The one thing I would celebrate on “Trinity Sunday” is this: Jesus, as “God Incarnate”, makes it clear (at least to me!) that We and God are bonded, our “essence” is the same. We human beings are connected with and part of the great Mystery of Being. There is no separation, no “gulf fixed”. We human beings are not some add-on appendage of Life. We are an integral and necessary part of It. Of God. Of the Universe.

And I think it is high time that we started acting like it – ALL of us in this amazing World!


Thursday, May 27, 2010

Brian’s Reflection: Friday, May 28, 2010

As we learn to have compassion for ourselves,
the circle of compassion for others -- what and
whom we can work with, and how -- becomes wider.

Pema Chodron, from “When Things Fall Apart’

I have felt for a long time that most of our unpleasant behaviour towards one another erupts out of self-hatred, or (to use a much overworked phrase) “low self-esteem”. What psychologists call “projection”. We are mostly un-self-aware of all the turmoil within. But you can we sure that if we spew out anger and meanness all over others, individuals or stereo-typed groups, it is probably projectile vomiting from the volcano of self-negativity.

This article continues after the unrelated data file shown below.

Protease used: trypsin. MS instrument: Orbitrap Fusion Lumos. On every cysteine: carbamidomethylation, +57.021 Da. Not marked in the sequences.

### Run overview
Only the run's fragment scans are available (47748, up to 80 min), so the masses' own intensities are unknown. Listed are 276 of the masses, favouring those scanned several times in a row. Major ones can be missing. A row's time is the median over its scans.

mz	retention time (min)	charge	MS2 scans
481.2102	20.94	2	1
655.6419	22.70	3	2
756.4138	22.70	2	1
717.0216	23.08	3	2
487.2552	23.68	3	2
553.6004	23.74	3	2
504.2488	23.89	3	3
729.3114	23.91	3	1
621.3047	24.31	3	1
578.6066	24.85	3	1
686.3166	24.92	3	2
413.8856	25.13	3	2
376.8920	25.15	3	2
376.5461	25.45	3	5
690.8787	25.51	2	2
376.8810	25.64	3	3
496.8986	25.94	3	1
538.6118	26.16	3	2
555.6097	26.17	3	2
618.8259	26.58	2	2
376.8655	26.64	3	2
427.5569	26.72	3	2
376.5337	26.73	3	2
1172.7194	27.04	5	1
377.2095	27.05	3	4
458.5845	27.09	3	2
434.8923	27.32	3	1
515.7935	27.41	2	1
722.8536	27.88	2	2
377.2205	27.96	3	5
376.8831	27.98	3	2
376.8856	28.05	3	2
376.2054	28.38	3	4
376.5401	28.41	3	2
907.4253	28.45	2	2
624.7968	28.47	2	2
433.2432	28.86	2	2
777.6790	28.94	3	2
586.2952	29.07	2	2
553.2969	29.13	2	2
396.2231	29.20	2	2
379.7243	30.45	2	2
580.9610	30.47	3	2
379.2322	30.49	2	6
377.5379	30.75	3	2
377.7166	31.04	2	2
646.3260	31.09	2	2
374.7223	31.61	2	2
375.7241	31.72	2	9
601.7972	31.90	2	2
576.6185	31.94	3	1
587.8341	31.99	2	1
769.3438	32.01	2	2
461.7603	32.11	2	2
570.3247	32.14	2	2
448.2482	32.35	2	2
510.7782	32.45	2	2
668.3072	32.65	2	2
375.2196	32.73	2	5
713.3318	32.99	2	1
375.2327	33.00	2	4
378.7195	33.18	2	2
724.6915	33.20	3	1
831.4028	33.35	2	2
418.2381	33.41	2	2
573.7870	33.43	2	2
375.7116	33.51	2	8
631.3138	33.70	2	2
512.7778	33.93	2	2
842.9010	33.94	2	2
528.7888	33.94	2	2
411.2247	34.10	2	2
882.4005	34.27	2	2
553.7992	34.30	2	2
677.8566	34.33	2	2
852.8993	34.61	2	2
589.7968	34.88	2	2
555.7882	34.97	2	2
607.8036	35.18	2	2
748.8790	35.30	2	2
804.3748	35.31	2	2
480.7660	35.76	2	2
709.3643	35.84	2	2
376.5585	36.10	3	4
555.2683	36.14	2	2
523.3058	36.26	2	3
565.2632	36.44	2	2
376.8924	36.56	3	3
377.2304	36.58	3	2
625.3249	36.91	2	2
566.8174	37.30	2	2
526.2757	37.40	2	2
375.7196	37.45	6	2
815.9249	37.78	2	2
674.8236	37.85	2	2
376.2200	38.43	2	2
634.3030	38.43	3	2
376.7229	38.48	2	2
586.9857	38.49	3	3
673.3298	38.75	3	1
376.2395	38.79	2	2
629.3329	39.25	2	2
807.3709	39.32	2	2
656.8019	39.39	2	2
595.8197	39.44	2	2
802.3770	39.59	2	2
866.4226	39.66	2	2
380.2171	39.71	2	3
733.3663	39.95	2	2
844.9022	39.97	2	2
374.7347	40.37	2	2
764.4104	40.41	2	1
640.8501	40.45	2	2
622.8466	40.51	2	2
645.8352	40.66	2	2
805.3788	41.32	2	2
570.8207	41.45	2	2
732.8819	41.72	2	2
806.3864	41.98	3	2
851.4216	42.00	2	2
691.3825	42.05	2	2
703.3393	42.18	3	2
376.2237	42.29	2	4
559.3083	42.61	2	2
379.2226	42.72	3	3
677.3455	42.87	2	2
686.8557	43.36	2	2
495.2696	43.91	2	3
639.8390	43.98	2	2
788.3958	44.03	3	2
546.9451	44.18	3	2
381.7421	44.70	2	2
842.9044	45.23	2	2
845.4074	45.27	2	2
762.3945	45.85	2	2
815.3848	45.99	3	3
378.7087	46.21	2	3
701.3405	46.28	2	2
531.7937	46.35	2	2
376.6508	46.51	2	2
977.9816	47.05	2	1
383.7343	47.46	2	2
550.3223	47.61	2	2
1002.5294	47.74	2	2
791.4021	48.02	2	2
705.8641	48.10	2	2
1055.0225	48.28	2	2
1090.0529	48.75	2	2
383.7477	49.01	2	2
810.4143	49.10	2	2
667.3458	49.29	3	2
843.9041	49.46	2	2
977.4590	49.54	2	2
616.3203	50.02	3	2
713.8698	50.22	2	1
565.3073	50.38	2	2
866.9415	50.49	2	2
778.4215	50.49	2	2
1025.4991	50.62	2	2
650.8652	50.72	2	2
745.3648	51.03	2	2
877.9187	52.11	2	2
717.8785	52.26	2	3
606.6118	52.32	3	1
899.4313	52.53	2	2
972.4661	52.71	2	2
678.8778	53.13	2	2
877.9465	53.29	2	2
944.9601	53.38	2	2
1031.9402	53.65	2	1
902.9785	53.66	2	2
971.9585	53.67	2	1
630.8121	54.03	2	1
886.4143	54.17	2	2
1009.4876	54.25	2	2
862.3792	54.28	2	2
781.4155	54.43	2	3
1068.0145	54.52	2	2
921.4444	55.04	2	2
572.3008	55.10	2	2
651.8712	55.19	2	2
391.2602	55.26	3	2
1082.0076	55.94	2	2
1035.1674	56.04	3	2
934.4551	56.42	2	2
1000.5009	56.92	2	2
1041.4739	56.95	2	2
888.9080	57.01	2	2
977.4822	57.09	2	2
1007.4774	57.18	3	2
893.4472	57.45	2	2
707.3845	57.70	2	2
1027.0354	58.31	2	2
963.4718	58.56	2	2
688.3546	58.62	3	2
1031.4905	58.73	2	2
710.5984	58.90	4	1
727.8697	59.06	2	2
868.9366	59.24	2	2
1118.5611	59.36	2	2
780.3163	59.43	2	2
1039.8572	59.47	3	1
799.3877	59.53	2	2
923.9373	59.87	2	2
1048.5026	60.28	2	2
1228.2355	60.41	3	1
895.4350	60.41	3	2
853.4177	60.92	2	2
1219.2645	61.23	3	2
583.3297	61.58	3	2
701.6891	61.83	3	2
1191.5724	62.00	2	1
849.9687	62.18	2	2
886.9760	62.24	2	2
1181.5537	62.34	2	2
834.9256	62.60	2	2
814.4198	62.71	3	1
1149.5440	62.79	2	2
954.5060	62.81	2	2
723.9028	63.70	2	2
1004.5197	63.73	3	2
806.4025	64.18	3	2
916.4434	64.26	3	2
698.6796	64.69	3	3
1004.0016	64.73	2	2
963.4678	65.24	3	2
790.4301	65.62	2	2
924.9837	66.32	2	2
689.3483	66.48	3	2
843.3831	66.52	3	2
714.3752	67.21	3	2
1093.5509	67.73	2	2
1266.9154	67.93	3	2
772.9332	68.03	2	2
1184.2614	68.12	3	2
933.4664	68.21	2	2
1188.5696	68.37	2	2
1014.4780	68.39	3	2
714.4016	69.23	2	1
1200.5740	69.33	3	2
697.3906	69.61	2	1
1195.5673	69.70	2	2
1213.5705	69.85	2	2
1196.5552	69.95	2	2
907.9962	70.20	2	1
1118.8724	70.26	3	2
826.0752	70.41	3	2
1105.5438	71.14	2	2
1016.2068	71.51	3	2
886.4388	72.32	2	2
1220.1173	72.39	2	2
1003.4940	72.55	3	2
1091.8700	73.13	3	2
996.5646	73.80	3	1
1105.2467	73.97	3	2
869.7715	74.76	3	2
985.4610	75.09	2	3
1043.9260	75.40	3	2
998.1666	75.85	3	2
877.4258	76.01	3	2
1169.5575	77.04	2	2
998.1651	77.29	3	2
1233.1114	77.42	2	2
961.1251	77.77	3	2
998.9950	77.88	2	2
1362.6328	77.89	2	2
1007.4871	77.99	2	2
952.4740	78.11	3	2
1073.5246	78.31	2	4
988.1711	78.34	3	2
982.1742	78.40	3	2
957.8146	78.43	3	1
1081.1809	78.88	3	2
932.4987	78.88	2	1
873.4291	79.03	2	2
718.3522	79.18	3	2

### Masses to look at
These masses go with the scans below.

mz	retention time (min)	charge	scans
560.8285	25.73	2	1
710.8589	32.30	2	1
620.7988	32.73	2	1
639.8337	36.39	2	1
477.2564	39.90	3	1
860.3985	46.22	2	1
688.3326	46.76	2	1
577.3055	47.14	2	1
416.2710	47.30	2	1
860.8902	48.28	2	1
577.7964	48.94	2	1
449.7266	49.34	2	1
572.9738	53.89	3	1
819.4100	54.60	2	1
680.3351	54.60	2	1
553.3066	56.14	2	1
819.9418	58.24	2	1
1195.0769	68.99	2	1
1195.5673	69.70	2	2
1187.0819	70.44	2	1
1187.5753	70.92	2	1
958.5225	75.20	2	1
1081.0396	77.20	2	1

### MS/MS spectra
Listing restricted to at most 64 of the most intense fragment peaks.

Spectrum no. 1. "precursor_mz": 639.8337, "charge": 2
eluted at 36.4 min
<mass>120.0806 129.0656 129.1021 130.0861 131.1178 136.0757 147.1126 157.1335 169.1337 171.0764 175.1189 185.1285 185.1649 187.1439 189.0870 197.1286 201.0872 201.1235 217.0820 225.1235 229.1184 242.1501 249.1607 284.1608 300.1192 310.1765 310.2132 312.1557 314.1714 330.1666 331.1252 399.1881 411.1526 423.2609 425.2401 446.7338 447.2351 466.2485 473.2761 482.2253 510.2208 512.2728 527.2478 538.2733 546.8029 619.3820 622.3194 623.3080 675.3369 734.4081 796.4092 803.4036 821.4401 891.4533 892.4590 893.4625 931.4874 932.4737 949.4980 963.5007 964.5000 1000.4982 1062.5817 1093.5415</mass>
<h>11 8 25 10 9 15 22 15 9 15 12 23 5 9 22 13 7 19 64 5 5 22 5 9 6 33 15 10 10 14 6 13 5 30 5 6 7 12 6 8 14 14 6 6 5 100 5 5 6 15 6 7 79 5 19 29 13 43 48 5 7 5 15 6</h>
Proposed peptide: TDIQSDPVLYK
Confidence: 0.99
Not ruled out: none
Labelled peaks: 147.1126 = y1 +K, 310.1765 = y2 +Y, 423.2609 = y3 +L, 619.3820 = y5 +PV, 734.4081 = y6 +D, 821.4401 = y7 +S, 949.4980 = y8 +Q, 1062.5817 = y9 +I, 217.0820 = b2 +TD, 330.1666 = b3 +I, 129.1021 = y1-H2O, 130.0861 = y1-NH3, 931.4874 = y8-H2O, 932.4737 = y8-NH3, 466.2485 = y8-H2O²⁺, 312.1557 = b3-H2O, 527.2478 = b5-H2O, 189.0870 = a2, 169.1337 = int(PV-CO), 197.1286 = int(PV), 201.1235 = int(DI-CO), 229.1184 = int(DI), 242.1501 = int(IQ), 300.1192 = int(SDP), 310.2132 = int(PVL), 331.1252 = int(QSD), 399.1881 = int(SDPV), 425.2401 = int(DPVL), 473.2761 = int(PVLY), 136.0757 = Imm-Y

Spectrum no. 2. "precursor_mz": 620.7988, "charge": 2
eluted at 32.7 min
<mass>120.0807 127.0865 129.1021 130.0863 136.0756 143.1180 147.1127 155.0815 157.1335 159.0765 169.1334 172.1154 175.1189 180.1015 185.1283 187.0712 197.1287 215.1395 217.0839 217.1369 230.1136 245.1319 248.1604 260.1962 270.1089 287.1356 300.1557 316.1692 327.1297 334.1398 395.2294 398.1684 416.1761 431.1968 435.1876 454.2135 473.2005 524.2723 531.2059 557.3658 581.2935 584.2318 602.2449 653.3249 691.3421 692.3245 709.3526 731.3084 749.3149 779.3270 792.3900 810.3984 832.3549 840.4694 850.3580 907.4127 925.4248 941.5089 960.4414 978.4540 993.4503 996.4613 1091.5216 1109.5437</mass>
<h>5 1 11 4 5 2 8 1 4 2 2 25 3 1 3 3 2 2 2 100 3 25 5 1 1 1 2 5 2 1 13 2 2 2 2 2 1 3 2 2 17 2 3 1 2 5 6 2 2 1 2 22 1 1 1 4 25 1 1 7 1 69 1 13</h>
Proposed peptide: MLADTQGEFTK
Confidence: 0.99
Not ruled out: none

I was “brought up” – I think unconsciously on the part of my parents and perhaps my Scottish Presbyterian culture – to expect a great deal of myself. It was a standard which most people were not able to live up to. Reality and expectation clashed. No one helped to sort this out – certainly not the Presbyterian minister of our church!

But the bottom line is: we human beings screw up a lot! This being the case, two things need to happen. One, we need to give ourselves some slack. And Two, we need to stop dumping our frustration on others. Meaning, of course, we do need to “know ourselves” well.

I really like Pema Chodron’s sense of “compassion”: “what and whom we can work with, and how”. Integral to being compassionate is discerning what is realistically possible. Compassion is not just blindly “accepting” what’s coming down the pike. As in so much of Life, success is dependant on seeing things as they are, as they possibly can be.


Wednesday, May 26, 2010

Brian’s Reflection: Thursday, May 27, 2010

How many roads most a man walk down
Before you call him a man ?
How many seas must a white dove sail
Before she sleeps in the sand ?
Yes, how many times must the cannon balls fly
Before they're forever banned ?
The answer my friend is blowin' in the wind
The answer is blowin' in the wind.

Yes, how many years can a mountain exist
Before it's washed to the sea ?
Yes, how many years can some people exist
Before they're allowed to be free ?
Yes, how many times can a man turn his head
Pretending he just doesn't see ?
The answer my friend is blowin' in the wind
The answer is blowin' in the wind.

Yes, how many times must a man look up
Before he can see the sky ?
Yes, how many ears must one man have
Before he can hear people cry ?
Yes, how many deaths will it take till he knows
That too many people have died ?
The answer my friend is blowin' in the wind
The answer is blowin' in the wind.